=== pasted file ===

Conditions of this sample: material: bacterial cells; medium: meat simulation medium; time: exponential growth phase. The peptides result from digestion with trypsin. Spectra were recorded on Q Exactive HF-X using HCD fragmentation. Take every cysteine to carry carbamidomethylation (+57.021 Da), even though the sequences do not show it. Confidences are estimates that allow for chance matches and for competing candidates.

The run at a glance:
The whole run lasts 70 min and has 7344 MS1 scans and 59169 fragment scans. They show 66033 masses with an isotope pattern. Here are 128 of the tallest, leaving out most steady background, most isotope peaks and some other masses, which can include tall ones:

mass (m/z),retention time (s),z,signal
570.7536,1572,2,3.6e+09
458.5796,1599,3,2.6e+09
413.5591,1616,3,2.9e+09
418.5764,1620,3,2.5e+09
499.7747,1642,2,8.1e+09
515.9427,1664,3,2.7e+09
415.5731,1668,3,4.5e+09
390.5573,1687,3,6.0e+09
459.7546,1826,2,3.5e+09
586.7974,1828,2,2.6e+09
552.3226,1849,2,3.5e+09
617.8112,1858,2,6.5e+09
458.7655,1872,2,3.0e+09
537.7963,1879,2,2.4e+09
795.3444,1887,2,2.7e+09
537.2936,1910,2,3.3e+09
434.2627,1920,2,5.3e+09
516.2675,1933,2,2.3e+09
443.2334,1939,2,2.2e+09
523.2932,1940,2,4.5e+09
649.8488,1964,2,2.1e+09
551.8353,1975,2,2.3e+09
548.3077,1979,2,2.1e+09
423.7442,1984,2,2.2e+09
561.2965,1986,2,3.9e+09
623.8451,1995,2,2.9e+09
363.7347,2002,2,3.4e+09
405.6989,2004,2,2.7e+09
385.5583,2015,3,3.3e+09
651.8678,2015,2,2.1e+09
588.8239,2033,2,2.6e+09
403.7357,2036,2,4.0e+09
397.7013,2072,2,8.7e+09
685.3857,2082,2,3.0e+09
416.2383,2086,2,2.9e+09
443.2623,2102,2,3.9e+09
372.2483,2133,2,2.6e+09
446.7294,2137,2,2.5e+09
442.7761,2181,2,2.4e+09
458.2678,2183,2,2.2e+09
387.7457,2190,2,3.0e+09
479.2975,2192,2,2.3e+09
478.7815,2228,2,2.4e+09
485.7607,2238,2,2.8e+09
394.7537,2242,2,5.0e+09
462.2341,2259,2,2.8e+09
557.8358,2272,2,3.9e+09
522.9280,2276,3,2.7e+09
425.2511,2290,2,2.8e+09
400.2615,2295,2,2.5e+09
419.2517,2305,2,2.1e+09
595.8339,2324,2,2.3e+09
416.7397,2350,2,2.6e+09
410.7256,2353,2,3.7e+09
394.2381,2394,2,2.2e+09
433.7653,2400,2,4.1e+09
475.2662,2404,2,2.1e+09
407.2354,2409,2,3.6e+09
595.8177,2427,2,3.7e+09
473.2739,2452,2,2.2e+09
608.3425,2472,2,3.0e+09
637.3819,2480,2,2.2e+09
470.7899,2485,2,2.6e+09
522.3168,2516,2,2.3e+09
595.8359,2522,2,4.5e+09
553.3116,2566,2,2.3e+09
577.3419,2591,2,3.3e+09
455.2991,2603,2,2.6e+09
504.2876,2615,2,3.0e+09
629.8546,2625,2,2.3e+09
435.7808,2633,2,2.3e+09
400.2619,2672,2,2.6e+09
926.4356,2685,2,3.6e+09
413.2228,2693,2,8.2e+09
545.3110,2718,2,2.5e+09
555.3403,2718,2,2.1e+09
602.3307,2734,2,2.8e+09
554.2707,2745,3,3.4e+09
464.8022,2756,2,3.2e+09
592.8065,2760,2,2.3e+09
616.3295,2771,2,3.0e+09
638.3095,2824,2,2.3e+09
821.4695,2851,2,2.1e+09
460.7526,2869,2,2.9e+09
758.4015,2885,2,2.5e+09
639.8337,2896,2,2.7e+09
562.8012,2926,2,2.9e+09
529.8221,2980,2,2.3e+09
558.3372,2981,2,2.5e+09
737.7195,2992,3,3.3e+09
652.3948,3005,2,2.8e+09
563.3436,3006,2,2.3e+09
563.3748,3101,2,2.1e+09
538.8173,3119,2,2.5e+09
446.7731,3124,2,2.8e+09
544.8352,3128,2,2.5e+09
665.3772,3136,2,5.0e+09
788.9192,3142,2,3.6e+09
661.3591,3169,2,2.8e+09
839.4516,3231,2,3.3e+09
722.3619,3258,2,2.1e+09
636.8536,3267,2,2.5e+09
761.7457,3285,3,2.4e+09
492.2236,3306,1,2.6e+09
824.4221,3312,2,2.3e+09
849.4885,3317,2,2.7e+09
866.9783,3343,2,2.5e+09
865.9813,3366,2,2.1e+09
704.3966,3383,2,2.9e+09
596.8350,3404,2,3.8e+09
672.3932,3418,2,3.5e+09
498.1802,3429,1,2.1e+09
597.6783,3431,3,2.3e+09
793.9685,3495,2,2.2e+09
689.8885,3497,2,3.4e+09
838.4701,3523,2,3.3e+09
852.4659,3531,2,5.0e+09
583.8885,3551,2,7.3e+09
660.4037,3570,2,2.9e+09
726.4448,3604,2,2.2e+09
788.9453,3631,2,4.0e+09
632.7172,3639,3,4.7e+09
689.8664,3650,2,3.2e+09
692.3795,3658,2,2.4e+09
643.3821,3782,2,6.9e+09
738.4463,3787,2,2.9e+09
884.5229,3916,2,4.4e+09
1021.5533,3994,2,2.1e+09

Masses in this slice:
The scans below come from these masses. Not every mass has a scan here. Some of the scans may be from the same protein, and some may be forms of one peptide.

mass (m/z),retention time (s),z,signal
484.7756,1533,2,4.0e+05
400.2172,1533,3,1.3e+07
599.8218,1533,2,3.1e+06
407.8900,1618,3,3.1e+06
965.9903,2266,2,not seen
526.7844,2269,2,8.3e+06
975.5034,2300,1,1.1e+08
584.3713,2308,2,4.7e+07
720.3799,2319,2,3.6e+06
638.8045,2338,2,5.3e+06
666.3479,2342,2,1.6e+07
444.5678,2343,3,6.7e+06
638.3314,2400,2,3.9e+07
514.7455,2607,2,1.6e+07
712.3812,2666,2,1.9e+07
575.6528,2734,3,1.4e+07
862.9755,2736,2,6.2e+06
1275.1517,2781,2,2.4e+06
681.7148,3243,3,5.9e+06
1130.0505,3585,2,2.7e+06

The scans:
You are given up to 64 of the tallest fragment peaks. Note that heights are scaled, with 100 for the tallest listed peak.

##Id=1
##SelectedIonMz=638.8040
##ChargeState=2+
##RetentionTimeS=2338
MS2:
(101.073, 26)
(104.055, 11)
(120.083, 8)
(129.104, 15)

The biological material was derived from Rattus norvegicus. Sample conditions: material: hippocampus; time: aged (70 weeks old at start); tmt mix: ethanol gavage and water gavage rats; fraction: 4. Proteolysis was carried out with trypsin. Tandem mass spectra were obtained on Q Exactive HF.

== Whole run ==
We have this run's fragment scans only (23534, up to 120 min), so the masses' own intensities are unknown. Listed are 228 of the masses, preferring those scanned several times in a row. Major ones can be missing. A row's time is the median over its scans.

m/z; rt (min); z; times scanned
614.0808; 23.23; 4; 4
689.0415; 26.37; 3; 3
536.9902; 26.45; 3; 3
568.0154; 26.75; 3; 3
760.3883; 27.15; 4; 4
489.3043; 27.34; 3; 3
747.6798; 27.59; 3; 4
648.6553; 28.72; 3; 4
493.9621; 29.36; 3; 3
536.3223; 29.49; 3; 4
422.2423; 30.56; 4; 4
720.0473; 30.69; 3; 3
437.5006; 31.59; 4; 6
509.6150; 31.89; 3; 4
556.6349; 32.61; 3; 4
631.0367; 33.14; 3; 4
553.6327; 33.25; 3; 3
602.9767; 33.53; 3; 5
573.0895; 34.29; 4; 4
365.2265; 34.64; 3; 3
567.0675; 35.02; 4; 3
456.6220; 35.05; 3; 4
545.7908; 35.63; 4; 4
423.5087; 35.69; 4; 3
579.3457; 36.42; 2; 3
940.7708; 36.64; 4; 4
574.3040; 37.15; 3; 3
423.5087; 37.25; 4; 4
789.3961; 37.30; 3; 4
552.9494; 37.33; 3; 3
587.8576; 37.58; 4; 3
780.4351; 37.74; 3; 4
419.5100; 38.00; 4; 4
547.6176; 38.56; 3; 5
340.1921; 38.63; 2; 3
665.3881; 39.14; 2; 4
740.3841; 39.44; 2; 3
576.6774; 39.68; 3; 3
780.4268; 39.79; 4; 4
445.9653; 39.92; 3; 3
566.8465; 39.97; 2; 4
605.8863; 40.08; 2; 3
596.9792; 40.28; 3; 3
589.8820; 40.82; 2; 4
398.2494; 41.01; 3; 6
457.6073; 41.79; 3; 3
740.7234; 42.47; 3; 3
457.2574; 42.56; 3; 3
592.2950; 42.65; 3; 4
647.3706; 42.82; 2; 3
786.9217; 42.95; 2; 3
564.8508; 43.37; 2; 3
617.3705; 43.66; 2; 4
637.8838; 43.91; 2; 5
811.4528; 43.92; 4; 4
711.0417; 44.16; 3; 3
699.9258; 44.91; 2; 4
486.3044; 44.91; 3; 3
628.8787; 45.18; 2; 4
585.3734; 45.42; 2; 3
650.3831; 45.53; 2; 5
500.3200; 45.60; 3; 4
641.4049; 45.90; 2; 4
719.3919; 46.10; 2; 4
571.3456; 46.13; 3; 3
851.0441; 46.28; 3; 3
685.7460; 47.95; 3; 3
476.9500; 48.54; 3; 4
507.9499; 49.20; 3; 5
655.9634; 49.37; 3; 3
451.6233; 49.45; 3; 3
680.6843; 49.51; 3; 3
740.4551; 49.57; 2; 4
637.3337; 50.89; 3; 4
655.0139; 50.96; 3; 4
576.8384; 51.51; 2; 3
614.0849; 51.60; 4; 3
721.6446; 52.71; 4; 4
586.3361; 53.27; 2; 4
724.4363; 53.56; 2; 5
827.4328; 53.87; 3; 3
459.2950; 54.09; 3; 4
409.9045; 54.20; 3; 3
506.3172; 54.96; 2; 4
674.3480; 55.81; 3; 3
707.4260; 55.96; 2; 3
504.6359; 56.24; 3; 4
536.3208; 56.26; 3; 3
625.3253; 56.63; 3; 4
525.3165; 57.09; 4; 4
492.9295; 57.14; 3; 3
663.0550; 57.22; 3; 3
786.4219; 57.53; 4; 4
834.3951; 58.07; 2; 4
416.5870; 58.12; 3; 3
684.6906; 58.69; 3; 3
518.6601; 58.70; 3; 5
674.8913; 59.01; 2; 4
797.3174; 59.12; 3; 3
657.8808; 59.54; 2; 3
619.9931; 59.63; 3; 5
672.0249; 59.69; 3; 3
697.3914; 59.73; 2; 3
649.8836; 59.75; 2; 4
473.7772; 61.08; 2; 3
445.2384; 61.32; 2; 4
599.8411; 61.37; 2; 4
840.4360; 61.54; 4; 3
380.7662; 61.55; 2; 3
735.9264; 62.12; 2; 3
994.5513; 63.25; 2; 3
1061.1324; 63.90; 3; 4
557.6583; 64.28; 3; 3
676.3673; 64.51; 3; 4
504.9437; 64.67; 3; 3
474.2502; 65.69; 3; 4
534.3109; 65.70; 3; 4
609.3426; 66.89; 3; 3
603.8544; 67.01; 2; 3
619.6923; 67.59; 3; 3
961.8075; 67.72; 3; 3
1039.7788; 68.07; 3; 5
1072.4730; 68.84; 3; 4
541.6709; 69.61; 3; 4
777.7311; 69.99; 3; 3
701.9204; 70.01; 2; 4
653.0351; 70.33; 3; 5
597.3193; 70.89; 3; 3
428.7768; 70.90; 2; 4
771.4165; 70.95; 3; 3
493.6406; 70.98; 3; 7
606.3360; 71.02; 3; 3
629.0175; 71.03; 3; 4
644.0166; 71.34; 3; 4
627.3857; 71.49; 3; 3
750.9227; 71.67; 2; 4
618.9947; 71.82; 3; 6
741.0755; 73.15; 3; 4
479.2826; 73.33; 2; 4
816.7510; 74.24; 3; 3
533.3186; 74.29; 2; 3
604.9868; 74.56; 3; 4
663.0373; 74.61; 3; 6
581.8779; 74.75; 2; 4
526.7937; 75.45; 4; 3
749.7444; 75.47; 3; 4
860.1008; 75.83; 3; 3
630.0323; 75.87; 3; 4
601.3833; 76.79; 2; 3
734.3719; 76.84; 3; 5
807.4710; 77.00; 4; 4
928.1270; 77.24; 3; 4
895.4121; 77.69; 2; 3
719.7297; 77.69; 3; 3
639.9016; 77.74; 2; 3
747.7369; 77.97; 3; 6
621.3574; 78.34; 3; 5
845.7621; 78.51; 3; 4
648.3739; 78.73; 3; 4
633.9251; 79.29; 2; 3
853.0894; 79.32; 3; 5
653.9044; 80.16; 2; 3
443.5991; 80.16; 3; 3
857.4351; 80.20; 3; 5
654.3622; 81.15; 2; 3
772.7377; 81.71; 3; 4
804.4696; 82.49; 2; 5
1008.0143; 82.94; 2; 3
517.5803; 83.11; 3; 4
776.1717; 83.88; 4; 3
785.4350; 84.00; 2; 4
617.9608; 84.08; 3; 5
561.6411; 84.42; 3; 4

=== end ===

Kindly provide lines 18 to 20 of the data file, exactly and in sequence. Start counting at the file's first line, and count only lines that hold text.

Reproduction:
537.7963,1879,2,2.4e+09
795.3444,1887,2,2.7e+09
537.2936,1910,2,3.3e+09